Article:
className="uppercase absolute top-[38px] right-4 text-gray-500 bg-white"
        {formData.showPassword ? "Hide" : "Show"}

      <label htmlFor="confirmPassword">Confirm Password:</label> <br />
        className="w-full border-2 border-gray-300 rounded-lg px-6 py-3 !focus:border-green-400"

      className={`w-full py-3 rounded-lg text-white text-xl mt-10`}
      Sign Up
Project UI Build Alone

Implementing the password policy rules

The code snippet below implements password policy rules. It checks for the presence of various elements, such as numbers, uppercase and lowercase letters, and symbols, and ensures the password length falls within a specified range.

//password policy criteria
interface PasswordValidationCriteria {
  label: string;
  isValid: boolean;

const [passwordValidation, setPasswordValidation] = useState<PasswordValidationCriteria[]>([
  { label: 'One number', isValid: false },
  { label: 'One uppercase letter', isValid: false },
  { label: 'One lowercase letter', isValid: false },
  { label: 'One symbol', isValid: false },
  { label: 'One Latin letter', isValid: false },
  { label: 'Use 14-50 characters', isValid: false },

const validatePassword = (password: string) => {
  const updatedPasswordValidation = passwordValidation?.map((criteria) => {
      switch (criteria.label) {
        case 'One number':
          criteria.isValid = /[0-9]/.test(password)
        case 'One uppercase letter':
          criteria.isValid = /[A-Z]/.test(password)
        case 'One lowercase letter':
          criteria.isValid = /[a-z]/.test(password)
        case 'One symbol':
          criteria.isValid = /[!@#$%^&*]/.test(password)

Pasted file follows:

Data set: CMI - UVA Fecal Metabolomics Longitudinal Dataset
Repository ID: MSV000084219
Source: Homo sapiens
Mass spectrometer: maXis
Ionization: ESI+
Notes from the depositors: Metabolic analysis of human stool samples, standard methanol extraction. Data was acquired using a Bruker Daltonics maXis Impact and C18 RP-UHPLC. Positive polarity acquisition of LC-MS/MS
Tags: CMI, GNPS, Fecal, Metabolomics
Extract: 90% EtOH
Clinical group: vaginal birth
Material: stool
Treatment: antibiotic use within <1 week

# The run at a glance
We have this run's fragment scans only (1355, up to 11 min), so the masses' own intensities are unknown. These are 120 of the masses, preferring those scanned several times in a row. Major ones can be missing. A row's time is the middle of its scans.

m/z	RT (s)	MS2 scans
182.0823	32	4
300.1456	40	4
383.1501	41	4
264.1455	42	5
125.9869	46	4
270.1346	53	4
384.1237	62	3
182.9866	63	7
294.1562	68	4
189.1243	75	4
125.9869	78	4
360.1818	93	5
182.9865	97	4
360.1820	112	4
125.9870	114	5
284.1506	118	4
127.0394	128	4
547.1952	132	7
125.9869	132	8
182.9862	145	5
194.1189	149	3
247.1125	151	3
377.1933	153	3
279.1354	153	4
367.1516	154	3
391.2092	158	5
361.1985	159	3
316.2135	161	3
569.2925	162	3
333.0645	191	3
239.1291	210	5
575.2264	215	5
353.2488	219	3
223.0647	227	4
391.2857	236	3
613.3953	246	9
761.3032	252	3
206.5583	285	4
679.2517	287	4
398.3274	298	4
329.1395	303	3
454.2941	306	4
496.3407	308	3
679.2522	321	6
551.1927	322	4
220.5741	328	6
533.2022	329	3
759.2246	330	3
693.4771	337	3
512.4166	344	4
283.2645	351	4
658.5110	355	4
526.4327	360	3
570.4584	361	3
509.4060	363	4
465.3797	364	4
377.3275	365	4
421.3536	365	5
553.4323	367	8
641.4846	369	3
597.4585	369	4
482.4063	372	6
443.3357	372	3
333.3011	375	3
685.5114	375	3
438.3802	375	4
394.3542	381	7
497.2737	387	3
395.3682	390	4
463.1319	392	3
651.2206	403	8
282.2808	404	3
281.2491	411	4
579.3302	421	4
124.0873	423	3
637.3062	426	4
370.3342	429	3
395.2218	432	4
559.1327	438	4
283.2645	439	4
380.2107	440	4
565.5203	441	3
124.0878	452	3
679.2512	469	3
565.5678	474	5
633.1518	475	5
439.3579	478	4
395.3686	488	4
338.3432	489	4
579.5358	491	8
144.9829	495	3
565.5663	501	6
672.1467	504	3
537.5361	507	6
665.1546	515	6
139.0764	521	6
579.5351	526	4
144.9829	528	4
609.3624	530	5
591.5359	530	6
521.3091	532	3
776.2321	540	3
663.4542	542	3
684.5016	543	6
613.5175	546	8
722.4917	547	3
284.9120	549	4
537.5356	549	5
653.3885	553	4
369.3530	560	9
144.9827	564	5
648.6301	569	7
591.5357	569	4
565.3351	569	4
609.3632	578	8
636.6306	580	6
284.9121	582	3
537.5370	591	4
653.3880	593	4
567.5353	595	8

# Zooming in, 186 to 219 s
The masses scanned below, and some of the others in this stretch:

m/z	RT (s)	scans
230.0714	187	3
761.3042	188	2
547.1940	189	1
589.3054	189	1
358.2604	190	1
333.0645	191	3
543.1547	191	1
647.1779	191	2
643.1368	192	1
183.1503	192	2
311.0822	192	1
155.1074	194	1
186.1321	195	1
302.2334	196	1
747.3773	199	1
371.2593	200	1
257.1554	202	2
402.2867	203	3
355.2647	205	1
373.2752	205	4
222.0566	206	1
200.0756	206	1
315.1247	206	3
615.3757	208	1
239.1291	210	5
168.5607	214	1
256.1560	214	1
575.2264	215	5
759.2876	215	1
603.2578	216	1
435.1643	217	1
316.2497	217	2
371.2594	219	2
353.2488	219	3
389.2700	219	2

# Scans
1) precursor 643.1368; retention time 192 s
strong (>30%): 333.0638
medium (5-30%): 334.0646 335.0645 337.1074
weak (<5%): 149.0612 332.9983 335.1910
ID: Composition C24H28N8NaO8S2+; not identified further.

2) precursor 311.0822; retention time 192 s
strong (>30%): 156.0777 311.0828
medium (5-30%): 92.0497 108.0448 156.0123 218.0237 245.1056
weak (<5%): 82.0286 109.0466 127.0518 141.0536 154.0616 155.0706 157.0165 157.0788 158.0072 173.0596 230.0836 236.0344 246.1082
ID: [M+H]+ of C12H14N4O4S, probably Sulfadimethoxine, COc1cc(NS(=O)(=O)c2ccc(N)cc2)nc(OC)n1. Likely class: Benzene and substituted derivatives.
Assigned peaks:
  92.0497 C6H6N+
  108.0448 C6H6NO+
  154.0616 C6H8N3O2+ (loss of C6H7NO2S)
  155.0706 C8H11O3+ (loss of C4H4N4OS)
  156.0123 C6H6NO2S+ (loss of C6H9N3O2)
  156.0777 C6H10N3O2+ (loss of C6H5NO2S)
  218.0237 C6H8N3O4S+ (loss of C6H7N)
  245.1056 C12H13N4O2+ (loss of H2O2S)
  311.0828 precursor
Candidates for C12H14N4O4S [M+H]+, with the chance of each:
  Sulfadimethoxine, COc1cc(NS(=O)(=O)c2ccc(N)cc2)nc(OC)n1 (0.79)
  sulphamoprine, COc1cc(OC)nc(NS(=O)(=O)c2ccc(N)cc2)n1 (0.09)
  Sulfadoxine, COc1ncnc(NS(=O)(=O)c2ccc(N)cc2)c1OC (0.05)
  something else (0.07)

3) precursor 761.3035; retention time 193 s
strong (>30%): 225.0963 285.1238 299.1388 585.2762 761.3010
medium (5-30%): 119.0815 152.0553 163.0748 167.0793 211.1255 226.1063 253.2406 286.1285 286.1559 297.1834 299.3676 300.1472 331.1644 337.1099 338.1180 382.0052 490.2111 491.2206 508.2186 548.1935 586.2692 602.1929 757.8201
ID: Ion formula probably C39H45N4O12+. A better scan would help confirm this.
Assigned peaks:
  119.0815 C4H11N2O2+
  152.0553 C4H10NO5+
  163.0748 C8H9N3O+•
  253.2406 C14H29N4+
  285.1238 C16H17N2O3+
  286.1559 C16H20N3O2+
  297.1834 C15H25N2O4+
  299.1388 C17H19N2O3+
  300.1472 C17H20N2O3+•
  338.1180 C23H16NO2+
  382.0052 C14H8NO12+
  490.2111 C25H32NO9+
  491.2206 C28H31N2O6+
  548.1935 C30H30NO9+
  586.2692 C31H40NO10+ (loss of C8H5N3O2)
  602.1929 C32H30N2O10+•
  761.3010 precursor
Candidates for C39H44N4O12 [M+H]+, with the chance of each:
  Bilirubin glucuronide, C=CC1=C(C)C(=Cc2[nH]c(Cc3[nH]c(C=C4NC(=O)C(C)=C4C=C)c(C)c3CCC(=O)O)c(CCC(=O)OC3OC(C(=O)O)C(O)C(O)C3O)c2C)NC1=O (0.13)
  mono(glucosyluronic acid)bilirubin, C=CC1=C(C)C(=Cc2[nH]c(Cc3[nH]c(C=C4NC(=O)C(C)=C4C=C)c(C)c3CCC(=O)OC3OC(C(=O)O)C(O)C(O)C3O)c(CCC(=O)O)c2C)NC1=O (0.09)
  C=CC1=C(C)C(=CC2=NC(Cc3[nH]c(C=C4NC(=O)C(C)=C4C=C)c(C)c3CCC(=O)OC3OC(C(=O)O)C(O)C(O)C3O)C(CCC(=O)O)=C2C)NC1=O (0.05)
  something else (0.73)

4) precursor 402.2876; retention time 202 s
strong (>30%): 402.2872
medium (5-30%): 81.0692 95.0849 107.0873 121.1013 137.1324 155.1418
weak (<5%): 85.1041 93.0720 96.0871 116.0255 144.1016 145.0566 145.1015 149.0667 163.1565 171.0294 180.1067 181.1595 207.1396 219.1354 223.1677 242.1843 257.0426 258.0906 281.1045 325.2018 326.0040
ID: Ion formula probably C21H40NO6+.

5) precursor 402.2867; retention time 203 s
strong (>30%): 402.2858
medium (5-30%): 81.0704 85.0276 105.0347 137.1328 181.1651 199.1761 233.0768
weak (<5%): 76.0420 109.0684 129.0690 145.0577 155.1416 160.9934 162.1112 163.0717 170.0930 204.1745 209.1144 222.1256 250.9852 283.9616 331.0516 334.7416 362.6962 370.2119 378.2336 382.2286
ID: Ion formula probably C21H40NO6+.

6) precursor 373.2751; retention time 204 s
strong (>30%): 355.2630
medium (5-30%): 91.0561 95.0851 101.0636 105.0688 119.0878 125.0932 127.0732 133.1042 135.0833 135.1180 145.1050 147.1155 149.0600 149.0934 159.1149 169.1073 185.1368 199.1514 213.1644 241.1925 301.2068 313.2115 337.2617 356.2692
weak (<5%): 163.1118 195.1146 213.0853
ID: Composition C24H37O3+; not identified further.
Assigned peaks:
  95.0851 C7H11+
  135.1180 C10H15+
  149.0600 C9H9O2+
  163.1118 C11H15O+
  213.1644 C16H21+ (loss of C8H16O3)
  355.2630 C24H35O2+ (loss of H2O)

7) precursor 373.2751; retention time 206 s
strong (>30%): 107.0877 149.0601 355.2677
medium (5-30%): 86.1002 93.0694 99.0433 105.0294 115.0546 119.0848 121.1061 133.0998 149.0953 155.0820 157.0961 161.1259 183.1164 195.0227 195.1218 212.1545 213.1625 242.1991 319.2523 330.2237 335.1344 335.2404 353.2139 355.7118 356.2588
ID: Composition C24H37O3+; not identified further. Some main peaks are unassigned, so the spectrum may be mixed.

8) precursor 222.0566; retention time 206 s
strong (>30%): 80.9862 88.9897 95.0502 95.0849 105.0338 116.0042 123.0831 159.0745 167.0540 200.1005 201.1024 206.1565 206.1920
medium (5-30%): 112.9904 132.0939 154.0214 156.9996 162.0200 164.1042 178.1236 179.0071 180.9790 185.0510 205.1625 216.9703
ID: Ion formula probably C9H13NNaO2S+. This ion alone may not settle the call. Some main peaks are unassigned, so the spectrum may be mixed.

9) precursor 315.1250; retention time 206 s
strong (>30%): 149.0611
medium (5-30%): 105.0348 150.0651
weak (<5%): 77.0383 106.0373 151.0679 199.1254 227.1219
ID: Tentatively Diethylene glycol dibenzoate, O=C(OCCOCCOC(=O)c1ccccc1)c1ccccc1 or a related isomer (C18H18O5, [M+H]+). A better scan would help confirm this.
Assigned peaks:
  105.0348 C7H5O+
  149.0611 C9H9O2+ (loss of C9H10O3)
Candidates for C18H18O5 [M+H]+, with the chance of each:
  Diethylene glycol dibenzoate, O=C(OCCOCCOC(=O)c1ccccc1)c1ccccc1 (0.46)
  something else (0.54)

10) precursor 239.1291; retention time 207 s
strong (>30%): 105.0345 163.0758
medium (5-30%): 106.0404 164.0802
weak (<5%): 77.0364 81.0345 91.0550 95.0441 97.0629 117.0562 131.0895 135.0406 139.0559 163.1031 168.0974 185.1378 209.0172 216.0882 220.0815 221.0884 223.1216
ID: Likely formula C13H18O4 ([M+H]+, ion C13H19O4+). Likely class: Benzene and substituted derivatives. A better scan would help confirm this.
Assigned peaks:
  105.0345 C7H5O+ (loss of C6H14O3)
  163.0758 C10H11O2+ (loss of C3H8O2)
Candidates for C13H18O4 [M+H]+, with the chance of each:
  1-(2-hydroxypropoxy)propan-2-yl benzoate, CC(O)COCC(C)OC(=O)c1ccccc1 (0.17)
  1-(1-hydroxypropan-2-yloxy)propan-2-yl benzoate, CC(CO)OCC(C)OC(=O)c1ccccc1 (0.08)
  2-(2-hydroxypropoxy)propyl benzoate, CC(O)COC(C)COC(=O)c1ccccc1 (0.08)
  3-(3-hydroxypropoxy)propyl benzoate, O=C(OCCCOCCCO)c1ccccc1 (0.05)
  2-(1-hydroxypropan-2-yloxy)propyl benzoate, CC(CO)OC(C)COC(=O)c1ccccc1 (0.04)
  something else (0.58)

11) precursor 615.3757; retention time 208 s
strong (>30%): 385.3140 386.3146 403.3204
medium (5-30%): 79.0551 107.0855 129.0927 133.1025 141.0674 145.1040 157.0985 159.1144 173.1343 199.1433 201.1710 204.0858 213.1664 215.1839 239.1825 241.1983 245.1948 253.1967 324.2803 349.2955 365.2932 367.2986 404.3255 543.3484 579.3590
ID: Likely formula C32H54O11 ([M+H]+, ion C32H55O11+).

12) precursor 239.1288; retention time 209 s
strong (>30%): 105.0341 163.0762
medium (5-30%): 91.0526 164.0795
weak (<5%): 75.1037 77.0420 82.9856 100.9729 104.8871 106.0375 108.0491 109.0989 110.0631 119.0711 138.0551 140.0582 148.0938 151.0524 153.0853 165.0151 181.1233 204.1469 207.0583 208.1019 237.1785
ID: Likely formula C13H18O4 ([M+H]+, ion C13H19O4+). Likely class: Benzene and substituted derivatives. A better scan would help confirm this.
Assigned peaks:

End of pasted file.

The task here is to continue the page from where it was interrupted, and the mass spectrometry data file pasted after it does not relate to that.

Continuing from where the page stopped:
case 'One Latin letter':
          criteria.isValid = /[a-zA-Z]/.test(password)
        case 'Use 14-50 characters':
          criteria.isValid = password.length >= 14 && password.length <= 50
      return criteria


Firstly, we define an interface called PasswordValidationCriteria. It describes the structure of objects used to represent password validation criteria. This includes a description label and a validity indicator isValid.

The useState hook here creates a state variable named passwordValidation. This variable is an array of objects, each representing a specific criterion. At initialization, the criteria are all marked as not met, with isValid set to false.

From the code snippet above, the validatePassword function employs regular expressions to inspect a password against specific requirements. This might not always be the case as developers can use other methods to inspect against a specific requirement.

Next, under the password input field, we leverage the JavaScript higher-order function map. This is to display and show the status of password updates. The criteria.siValid property plays a key role in styling attribute determination. It helps to apply these styles based on whether it evaluates to true or false

  <ul className="grid sm:grid-cols-2 grid-cols-1 pt-2 pb-5 gap-2">
    {passwordValidation.map((criteria, index) => (